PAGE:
Boring Maintenance

We do a lot of tedious maintenance-type work around here that never makes it to the blog. Like cleaning out the gutters.

gutter

After all the flash flooding and wind, we apparently had trees sprouting in our gutters. Stupid acorns and leaves and seedlings. Constant work. You know. You have a house.

When we bought this house, the inspection revealed that the in-ground sprinklers didn’t work. We proceeded anyway because is it really the end of the world if you don’t have a working sprinkler system? It was the type of thing that helped us snag a great deal here and we knew we’d get around to fixing them someday. I have no clue how, but I came home from Lowe’s and the sprinklers were running.

The hubs did a bunch of digging with our little helper to get to the pipes. I’m not sure what exactly he/they did to fix the system, but I know it didn’t cost a single penny. Hooray!

shovels dig

digging sprinkler

I’ve been working inside…

Do you remember that there were doors into my kitchen?

kitchen doors kitchen door

A little bit weird, right? But I suppose it was pretty normal in the early 80’s when this house was built. This entrance is at the front off of the hallway (which used to not be a hallway) and there’s also a doorway into the kitchen from the back of the living room (but no doors there).

kitchendoor

I removed the doors a while back because they were never, ever used and my youngest son thought they were fun to swing on. Totally pointless. No function for us whatsoever. Just in the way and annoying.

no doors

I guess if we held fancy dinner parties in the formal dining room, our kitchen staff would walk through these doors into the dining room. But we don’t. We homeschool in there and the kitchen staff all got fired. Or at least they should. Totally not doing their jobs very well.

So I had these spots where the hinges had been. I used paint sticks to patch them.

hinge paint stick

There were also some holes up top once I removed the hardware that held these doors closed. They weren’t regular doors with door knobs; more like closet or laundry doors where the knob doesn’t turn but you just push or pull the door latched into the little metal hook up top. Make sense? I didn’t get a pic before I removed the hardware (and I have since thrown it away), but here are the holes.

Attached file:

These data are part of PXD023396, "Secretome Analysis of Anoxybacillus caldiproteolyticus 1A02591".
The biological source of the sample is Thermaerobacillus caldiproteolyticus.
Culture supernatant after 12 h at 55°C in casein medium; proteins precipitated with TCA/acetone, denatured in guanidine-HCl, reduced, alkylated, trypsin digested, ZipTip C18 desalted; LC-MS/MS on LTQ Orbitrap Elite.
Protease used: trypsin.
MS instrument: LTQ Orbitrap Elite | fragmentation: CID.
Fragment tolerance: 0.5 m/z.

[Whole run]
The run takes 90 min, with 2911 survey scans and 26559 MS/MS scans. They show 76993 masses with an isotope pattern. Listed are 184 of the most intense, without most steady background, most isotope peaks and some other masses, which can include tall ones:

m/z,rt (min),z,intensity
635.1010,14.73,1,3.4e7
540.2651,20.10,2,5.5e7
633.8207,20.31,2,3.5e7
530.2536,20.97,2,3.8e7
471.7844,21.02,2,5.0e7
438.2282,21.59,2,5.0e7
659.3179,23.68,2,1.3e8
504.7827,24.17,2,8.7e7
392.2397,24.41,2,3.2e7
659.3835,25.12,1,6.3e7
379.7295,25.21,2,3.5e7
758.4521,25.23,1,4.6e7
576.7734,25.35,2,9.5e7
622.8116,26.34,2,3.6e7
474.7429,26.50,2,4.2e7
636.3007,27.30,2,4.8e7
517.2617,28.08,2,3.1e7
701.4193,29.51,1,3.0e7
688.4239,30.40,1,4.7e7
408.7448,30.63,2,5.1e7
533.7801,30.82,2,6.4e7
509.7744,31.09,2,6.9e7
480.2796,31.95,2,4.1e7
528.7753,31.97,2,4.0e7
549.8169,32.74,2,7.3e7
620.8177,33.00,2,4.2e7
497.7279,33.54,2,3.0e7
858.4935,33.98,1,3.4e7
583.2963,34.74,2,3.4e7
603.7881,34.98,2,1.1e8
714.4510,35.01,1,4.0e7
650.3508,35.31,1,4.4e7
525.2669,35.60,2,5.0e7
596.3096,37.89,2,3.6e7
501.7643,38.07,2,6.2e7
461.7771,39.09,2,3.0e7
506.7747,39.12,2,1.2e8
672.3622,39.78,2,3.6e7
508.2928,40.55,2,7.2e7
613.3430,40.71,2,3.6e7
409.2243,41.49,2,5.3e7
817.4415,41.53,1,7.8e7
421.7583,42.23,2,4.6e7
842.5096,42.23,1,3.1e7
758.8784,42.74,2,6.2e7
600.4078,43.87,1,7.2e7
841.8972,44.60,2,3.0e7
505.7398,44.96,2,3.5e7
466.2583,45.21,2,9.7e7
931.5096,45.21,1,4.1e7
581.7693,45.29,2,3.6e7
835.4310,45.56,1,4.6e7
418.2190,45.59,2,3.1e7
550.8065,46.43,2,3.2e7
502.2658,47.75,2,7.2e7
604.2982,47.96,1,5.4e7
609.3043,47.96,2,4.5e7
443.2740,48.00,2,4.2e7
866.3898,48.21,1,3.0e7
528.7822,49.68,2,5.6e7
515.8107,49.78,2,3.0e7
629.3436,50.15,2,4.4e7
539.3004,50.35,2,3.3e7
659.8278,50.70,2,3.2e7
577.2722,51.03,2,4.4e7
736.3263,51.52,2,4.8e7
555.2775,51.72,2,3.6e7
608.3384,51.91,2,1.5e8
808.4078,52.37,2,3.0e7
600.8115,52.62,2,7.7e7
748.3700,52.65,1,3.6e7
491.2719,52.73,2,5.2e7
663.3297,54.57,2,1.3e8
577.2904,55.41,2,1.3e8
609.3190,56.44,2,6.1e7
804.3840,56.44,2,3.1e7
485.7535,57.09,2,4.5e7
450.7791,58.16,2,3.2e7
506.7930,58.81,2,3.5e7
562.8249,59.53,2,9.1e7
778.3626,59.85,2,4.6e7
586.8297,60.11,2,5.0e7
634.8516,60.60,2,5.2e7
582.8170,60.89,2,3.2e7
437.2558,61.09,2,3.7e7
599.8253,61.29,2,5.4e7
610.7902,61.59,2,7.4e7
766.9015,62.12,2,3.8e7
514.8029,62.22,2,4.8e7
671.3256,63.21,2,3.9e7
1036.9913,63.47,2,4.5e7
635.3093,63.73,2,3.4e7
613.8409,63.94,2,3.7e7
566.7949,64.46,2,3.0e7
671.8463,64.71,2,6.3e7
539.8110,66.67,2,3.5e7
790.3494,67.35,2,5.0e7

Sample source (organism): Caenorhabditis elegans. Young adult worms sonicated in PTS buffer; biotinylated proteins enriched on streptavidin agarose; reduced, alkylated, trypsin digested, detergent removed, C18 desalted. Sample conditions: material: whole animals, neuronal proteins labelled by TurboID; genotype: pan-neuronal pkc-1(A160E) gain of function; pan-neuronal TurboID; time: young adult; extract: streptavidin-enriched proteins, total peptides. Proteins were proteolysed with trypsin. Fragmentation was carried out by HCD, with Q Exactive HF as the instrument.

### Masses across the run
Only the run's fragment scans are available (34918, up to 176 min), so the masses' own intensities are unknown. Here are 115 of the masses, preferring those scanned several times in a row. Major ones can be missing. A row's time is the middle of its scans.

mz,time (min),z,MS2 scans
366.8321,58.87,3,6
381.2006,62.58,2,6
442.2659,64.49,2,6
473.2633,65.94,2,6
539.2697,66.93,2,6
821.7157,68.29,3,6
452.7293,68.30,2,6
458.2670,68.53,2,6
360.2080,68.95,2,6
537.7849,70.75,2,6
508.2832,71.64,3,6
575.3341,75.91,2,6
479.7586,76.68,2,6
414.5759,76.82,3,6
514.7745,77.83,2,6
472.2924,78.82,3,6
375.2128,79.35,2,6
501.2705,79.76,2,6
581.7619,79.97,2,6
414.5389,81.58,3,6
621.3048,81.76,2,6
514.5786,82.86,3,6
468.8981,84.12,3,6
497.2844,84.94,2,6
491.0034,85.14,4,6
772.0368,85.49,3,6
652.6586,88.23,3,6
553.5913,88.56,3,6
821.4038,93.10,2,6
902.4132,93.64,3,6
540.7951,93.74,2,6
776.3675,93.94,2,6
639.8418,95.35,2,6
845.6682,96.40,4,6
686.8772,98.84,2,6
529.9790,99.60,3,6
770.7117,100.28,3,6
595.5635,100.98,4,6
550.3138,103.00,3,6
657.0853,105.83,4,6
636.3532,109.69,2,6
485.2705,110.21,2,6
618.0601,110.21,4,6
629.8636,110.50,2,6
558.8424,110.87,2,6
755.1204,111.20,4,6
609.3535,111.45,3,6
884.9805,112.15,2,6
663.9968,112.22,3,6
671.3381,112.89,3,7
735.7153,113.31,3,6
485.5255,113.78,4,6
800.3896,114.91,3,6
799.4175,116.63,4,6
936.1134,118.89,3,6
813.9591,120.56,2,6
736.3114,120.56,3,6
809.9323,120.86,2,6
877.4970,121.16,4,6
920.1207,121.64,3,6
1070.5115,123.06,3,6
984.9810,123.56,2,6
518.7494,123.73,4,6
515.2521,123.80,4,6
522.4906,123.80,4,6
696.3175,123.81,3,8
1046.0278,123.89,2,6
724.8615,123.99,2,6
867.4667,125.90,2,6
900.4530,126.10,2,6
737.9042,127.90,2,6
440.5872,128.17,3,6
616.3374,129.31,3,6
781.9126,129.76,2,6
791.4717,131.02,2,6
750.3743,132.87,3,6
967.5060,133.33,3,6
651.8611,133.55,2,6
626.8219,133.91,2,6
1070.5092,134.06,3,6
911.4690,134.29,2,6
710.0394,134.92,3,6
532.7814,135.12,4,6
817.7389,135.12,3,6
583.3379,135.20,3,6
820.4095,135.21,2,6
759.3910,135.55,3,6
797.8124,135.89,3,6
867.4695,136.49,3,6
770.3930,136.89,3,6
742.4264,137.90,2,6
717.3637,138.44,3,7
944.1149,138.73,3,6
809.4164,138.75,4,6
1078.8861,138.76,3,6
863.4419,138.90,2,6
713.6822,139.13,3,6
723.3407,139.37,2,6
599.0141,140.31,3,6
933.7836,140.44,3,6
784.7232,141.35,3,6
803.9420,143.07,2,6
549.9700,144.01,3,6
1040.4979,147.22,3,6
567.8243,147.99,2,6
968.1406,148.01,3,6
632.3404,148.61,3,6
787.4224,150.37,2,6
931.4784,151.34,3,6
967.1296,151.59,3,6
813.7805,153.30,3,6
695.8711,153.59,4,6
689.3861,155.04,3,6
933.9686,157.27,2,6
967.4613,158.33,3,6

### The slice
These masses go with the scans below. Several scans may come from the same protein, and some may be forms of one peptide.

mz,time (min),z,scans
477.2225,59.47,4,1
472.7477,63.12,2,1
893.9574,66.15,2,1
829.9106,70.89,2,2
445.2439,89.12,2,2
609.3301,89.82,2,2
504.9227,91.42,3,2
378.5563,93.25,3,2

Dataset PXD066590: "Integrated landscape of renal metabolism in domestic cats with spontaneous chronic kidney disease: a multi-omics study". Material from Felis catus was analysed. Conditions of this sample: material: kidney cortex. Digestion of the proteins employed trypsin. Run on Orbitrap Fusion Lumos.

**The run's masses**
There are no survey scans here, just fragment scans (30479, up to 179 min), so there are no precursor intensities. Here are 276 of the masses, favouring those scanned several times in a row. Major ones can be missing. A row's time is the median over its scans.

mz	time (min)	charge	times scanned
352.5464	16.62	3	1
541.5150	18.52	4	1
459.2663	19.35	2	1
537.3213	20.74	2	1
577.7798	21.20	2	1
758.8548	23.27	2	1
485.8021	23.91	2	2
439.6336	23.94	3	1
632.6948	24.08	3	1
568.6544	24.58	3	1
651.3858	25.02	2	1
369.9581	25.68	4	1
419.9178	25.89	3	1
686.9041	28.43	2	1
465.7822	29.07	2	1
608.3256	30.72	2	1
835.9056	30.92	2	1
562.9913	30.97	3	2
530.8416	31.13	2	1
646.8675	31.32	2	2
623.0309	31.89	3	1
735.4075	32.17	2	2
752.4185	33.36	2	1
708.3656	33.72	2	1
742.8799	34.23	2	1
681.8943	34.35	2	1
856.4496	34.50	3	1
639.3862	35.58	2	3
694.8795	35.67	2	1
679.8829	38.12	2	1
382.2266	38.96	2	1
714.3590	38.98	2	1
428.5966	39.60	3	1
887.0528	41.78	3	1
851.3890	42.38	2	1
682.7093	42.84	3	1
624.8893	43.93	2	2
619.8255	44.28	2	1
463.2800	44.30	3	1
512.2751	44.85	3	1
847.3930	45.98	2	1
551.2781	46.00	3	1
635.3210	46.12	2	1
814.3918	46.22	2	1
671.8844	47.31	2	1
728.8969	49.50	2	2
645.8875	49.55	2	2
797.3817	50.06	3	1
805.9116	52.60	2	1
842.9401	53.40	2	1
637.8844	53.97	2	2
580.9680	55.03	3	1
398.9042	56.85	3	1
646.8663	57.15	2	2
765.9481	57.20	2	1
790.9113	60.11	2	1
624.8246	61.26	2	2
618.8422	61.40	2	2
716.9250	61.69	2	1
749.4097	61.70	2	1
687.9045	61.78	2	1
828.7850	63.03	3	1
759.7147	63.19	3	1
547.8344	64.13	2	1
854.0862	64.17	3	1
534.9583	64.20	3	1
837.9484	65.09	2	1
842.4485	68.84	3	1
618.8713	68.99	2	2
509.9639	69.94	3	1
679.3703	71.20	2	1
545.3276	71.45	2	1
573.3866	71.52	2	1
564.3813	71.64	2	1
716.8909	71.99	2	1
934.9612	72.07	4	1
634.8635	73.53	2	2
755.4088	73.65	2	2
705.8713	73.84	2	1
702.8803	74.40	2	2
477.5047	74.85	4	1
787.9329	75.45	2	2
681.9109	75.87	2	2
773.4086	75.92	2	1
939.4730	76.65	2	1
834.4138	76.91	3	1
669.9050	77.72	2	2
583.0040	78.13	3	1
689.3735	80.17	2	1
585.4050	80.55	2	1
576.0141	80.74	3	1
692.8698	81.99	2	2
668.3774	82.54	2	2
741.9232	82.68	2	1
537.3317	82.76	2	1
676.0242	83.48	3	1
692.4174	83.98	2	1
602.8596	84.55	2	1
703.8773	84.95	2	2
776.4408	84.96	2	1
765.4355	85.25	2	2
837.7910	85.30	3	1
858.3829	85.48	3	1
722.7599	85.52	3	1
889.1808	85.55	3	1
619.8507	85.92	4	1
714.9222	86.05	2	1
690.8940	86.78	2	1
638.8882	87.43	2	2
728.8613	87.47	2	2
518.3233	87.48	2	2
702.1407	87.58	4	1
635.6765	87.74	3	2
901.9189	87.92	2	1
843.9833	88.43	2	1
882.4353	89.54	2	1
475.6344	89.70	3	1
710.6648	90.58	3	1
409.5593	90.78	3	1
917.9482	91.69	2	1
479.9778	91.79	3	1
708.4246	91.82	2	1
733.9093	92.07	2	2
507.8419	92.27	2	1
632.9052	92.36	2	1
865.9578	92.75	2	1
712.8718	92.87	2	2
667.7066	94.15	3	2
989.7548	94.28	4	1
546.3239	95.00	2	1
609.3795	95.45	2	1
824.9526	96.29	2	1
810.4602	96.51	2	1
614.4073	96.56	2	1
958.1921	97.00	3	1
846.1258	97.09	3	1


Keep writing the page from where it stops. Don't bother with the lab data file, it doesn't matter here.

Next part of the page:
hole

I filled those, as well as the edges around my paint sticks, with wood filler.

wood filler

I also removed the door stops since they were unnecessary at this point. Thankfully they weren’t glued on and just popped right off with a wood chisel and hammer. I also used wood filler in those nail holes.

door stop doorstop staple

Once my wood filler was dry (it took more than one layer, built up slowly so it wouldn’t crack), I gave everything a good sanding.

filed hole

Paint uncovers a multitude of sins, so I tested a thin layer over my patches to make sure I really had the wood smooth. Sometimes it may seem perfectly patched, but once painted you can really see all the imperfections. Sand, sand again if needed.

paint test

Paint will also make it obvious where you need to caulk.

needs caulk

The baseboards in this hallway got painted back when we added the classroom, but they’ve butted up to natural wood for over a year now.

baseboard

Much better.

painted doorway

(We’ll get to that bare kitchen floor at some point.)

patched painted door frame

Slowly knocking these tedious little projects off the list. The house should be completely updated just in time to start the process all over.